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# Appendix 1: Sensitivity Analysis

Sensitivity analysis measures the extent to which a model’s outputs are affected by hypothetical changes in the background data and assumptions. This is especially important when those variables are inherently uncertain. This analysis allows us to identify a plausible range of potential results that would occur if the value of any of the variables is in fact different from what was expected. In this chapter we test the sensitivity of the model to the following input factors: 1) the labor import effect variable and 2) the retained student variable.

### Labor import effect variable

The labor import effect variable only affects the alumni impact calculation in Table 2.10. In the model we assume a labor import effect variable of 50%, which means that 50% of the region’s labor demands would have been satisfied with- out the presence of UHV. In other words, businesses that hired UHV students could have substituted some of these workers with equally-qualified people from outside the region had there been no UHV students to hire. Therefore, we attribute only the remaining 50% of the initial labor income generated by increased alumni productivity to the university.

Table A1.1 presents the results of the sensitivity analysis for the labor import effect variable. As explained earlier, the assumption increases and decreases relative to the base case of 50% by the increments indicated in the table. Alumni productivity impacts attributable to UHV, for example, in FY 2018-19 range from a high of \$371.2 million at a -50% variation to a low of \$123.7 million at a +50% variation from the base case assumption. This means that if the labor import effect variable increases, the impact that we claim as attributable to alumni decreases. Even under the most conservative assumptions, the alumni impact on the Coastal Bend economy still remains sizeable.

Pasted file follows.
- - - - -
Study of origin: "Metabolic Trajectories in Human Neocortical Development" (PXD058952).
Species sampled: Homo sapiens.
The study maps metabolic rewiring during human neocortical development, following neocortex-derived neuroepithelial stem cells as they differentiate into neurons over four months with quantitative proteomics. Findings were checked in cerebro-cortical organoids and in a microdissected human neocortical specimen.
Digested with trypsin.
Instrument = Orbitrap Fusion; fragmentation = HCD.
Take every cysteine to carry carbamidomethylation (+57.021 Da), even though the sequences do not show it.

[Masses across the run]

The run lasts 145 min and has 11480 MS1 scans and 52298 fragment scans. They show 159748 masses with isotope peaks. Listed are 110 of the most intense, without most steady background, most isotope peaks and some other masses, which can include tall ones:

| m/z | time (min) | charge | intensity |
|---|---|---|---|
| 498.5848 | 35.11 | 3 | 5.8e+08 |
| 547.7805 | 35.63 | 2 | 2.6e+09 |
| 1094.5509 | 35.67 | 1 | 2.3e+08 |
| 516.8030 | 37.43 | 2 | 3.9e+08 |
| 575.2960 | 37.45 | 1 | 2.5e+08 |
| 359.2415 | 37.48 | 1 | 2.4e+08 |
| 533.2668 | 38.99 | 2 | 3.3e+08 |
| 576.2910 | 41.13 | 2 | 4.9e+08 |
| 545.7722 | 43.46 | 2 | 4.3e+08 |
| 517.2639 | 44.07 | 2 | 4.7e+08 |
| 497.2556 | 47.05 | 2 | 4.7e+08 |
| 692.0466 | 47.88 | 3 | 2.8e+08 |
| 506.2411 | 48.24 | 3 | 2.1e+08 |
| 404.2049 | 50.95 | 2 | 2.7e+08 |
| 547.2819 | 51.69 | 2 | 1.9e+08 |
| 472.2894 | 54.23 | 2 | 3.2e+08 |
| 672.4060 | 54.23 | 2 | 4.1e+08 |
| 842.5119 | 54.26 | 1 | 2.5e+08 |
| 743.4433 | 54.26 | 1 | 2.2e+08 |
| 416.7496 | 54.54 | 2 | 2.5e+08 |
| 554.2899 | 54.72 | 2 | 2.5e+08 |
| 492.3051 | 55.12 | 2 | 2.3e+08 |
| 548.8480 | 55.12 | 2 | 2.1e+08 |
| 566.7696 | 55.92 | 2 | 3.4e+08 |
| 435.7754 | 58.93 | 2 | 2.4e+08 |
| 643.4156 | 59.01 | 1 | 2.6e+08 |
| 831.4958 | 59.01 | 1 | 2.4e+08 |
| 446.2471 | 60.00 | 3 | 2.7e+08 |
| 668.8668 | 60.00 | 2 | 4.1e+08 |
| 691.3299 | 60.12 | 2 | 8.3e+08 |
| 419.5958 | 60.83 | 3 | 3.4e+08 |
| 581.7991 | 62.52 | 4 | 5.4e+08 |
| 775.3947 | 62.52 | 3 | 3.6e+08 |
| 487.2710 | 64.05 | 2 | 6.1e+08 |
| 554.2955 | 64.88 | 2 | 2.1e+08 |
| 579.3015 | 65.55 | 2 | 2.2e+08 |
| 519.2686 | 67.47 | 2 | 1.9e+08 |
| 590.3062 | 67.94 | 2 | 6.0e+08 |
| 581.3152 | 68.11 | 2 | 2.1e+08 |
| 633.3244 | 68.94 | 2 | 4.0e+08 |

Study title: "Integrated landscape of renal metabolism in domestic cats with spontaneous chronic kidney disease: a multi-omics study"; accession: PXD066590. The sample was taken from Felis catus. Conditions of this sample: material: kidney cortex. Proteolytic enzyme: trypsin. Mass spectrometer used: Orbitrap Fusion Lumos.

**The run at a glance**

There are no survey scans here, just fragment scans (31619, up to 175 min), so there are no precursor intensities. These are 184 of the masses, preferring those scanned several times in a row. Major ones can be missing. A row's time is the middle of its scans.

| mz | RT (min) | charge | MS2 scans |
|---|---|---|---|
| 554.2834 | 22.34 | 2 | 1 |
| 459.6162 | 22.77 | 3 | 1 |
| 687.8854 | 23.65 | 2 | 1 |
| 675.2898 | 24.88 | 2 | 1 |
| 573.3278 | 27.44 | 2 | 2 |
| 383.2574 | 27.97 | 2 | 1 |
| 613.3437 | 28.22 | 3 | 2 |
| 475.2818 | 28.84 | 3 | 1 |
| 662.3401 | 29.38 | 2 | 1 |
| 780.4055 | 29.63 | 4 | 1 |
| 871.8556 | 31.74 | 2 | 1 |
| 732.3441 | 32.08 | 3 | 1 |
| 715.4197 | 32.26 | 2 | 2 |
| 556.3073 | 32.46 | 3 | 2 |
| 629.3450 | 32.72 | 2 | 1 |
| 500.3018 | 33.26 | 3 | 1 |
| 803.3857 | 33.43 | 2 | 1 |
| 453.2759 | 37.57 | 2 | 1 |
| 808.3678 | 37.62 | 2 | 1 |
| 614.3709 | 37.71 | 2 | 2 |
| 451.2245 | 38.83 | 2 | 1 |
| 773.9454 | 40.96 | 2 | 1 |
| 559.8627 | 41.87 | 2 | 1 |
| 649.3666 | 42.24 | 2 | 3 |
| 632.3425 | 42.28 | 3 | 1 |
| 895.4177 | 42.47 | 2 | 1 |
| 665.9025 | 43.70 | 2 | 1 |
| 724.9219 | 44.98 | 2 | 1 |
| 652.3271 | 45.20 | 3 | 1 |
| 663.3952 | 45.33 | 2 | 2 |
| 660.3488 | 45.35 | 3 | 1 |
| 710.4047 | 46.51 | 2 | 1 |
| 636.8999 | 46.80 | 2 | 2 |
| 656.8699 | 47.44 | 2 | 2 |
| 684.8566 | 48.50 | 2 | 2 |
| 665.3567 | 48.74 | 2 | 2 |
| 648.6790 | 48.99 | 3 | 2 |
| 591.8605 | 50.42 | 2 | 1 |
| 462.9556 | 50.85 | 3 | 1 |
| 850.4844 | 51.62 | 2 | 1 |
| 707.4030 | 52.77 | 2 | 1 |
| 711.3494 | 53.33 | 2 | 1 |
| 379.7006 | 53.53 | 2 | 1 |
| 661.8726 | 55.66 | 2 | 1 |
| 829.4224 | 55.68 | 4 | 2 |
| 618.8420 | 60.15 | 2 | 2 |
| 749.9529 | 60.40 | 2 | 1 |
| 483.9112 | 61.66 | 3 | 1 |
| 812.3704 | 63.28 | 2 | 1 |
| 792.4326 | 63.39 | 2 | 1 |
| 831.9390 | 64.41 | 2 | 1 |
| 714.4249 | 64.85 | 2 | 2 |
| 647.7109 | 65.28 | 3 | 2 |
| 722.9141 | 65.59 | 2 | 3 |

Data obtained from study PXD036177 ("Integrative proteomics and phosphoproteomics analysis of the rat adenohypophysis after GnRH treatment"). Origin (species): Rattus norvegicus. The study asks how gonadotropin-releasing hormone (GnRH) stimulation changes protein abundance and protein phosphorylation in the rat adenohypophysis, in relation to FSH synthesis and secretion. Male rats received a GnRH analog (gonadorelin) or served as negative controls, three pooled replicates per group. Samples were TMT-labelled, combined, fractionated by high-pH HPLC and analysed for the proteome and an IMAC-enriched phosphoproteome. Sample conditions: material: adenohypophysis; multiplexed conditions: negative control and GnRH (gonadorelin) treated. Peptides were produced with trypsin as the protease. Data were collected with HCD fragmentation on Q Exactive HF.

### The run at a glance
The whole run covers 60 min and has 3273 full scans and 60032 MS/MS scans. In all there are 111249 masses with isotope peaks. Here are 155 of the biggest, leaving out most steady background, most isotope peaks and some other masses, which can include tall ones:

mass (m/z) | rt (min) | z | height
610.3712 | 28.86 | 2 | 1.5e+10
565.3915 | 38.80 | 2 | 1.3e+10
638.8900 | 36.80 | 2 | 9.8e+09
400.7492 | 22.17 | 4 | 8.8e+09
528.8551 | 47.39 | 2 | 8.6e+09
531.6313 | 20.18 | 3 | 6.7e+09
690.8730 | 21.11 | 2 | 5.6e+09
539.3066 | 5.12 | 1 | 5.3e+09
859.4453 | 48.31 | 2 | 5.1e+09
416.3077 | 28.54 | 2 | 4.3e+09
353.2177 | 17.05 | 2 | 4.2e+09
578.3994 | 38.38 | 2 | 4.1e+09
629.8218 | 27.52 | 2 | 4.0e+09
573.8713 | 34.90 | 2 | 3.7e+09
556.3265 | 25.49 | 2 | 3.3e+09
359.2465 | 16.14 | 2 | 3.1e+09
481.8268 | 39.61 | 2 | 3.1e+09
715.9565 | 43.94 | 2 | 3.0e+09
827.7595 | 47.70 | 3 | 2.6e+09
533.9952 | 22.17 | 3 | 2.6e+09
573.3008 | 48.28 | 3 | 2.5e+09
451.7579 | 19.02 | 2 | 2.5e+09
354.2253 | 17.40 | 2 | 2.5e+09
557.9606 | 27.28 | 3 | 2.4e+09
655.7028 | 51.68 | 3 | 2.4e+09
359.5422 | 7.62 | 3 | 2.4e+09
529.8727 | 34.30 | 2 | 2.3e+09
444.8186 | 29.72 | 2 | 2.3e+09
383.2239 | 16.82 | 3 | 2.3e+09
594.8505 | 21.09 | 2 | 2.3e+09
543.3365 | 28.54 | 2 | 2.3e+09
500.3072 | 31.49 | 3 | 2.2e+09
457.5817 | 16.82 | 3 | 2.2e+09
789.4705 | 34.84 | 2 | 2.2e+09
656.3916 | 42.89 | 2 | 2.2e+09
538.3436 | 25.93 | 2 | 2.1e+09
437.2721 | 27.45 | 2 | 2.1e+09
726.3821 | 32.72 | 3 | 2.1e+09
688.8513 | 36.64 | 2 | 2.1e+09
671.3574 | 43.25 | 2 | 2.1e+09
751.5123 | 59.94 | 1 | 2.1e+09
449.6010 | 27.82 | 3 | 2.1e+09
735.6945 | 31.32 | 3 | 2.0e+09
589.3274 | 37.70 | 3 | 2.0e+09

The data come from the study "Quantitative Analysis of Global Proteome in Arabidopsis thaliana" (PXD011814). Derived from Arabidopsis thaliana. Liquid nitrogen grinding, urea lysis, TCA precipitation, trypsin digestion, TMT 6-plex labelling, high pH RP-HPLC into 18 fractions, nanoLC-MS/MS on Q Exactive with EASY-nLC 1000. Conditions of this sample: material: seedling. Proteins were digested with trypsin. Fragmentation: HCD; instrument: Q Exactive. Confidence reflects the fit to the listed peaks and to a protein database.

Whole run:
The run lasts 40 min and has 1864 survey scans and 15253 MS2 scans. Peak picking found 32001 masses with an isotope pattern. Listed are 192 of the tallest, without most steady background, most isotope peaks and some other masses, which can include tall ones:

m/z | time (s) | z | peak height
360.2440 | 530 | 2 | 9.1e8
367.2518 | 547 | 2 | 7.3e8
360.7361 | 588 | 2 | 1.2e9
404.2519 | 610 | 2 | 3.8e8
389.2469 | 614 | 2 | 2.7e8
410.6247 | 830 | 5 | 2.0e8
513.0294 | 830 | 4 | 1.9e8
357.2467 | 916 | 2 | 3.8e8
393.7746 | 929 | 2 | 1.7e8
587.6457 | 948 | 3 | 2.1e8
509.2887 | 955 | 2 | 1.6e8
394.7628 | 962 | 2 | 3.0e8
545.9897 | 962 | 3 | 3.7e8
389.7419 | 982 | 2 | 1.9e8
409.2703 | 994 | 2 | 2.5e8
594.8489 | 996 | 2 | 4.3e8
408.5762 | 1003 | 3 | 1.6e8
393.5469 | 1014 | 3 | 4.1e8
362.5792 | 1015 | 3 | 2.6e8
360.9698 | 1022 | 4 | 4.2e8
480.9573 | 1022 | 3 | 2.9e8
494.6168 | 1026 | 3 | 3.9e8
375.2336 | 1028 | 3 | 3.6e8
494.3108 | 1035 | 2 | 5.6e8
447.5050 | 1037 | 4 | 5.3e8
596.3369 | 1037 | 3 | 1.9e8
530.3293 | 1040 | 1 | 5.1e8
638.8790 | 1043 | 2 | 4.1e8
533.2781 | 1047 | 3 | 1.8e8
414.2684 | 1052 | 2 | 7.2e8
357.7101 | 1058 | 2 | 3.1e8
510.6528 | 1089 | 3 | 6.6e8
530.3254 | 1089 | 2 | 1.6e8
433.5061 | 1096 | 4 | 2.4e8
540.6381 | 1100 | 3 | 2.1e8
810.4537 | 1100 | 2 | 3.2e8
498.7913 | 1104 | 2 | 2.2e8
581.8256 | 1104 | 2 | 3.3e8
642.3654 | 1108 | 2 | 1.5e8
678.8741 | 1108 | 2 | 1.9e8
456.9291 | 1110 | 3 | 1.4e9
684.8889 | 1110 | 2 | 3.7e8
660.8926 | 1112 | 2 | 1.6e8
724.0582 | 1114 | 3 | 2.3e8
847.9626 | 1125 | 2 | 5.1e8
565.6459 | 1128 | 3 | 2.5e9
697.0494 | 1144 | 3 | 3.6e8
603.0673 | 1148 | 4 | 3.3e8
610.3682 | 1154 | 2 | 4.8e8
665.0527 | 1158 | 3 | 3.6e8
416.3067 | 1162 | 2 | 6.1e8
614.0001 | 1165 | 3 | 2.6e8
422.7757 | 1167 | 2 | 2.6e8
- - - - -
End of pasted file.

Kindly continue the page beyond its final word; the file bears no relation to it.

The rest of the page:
TABLE A1.1: SENSITIVITY ANALYSIS OF LABOR IMPORT EFFECT VARIABLE

TABLE A1.1: SENSITIVITY ANALYSIS OF LABOR IMPORT EFFECT VARIABLE
% variation in assumption-50%-25%-10%Base Case10%25%50%
Labor import effect variable 25% 38% 45% 50% 55% 63% 75%
Alumni impact (millions), FY 2018-19 \$371 \$309 \$272 \$247 \$223 \$186 \$124
Alumni impact (millions), FY 2028-29 \$582 \$485 \$427 \$388 \$349 \$291 \$194

### Retained student variable

The retained student variable only affects the student spending impact calculation in Table 2.8. For this analysis, we assume a retained student variable of 10%, which means that 10% of UHV’s students who originated from the Coastal Bend would have left the region for other opportunities, whether that be education or employment, if UHV did not exist. The money these retained students spent in the region for accommodation and other personal and household expenses is attributable to UHV.

Table A1.2 presents the results of the sensitivity analysis for the retained student variable. The assumption increases and decreases relative to the base case of 10% by the increments indicated in the table. The student spending impact is recalculated at each value of the assumption, holding all else constant. Student spending impacts attributable to UHV in FY 2018-19 range from a high of \$11.8 million when the retained student variable is 15% to a low of \$7 million when the retained student variable is 5%. This means as the retained student variable decreases, the student spending attributable to UHV decreases. Even under the most conservative assumptions, the student spending impact on the Coastal Bend economy remains substantial.

TABLE A1.2: SENSITIVITY ANALYSIS OF RETAINED STUDENT VARIABLE

ABLE A1.2: SENSITIVITY ANALYSIS OF RETAINED STUDENT VARIABLE
% variation in assumption-50%-25%-10%Base Case10%25%50%
Retained student variable 5% 8% 9% 10% 11% 13% 15%
Student spending impact (thousands), FY 2018-19 \$6,959 \$8,157 \$8,876 \$9,355 \$9,834 \$10,553 \$11,752
Student spending impact (thousands), FY 2028-29 \$13,002 \$15,292 \$16,666 \$17,582 \$18,498 \$19,872 \$22,162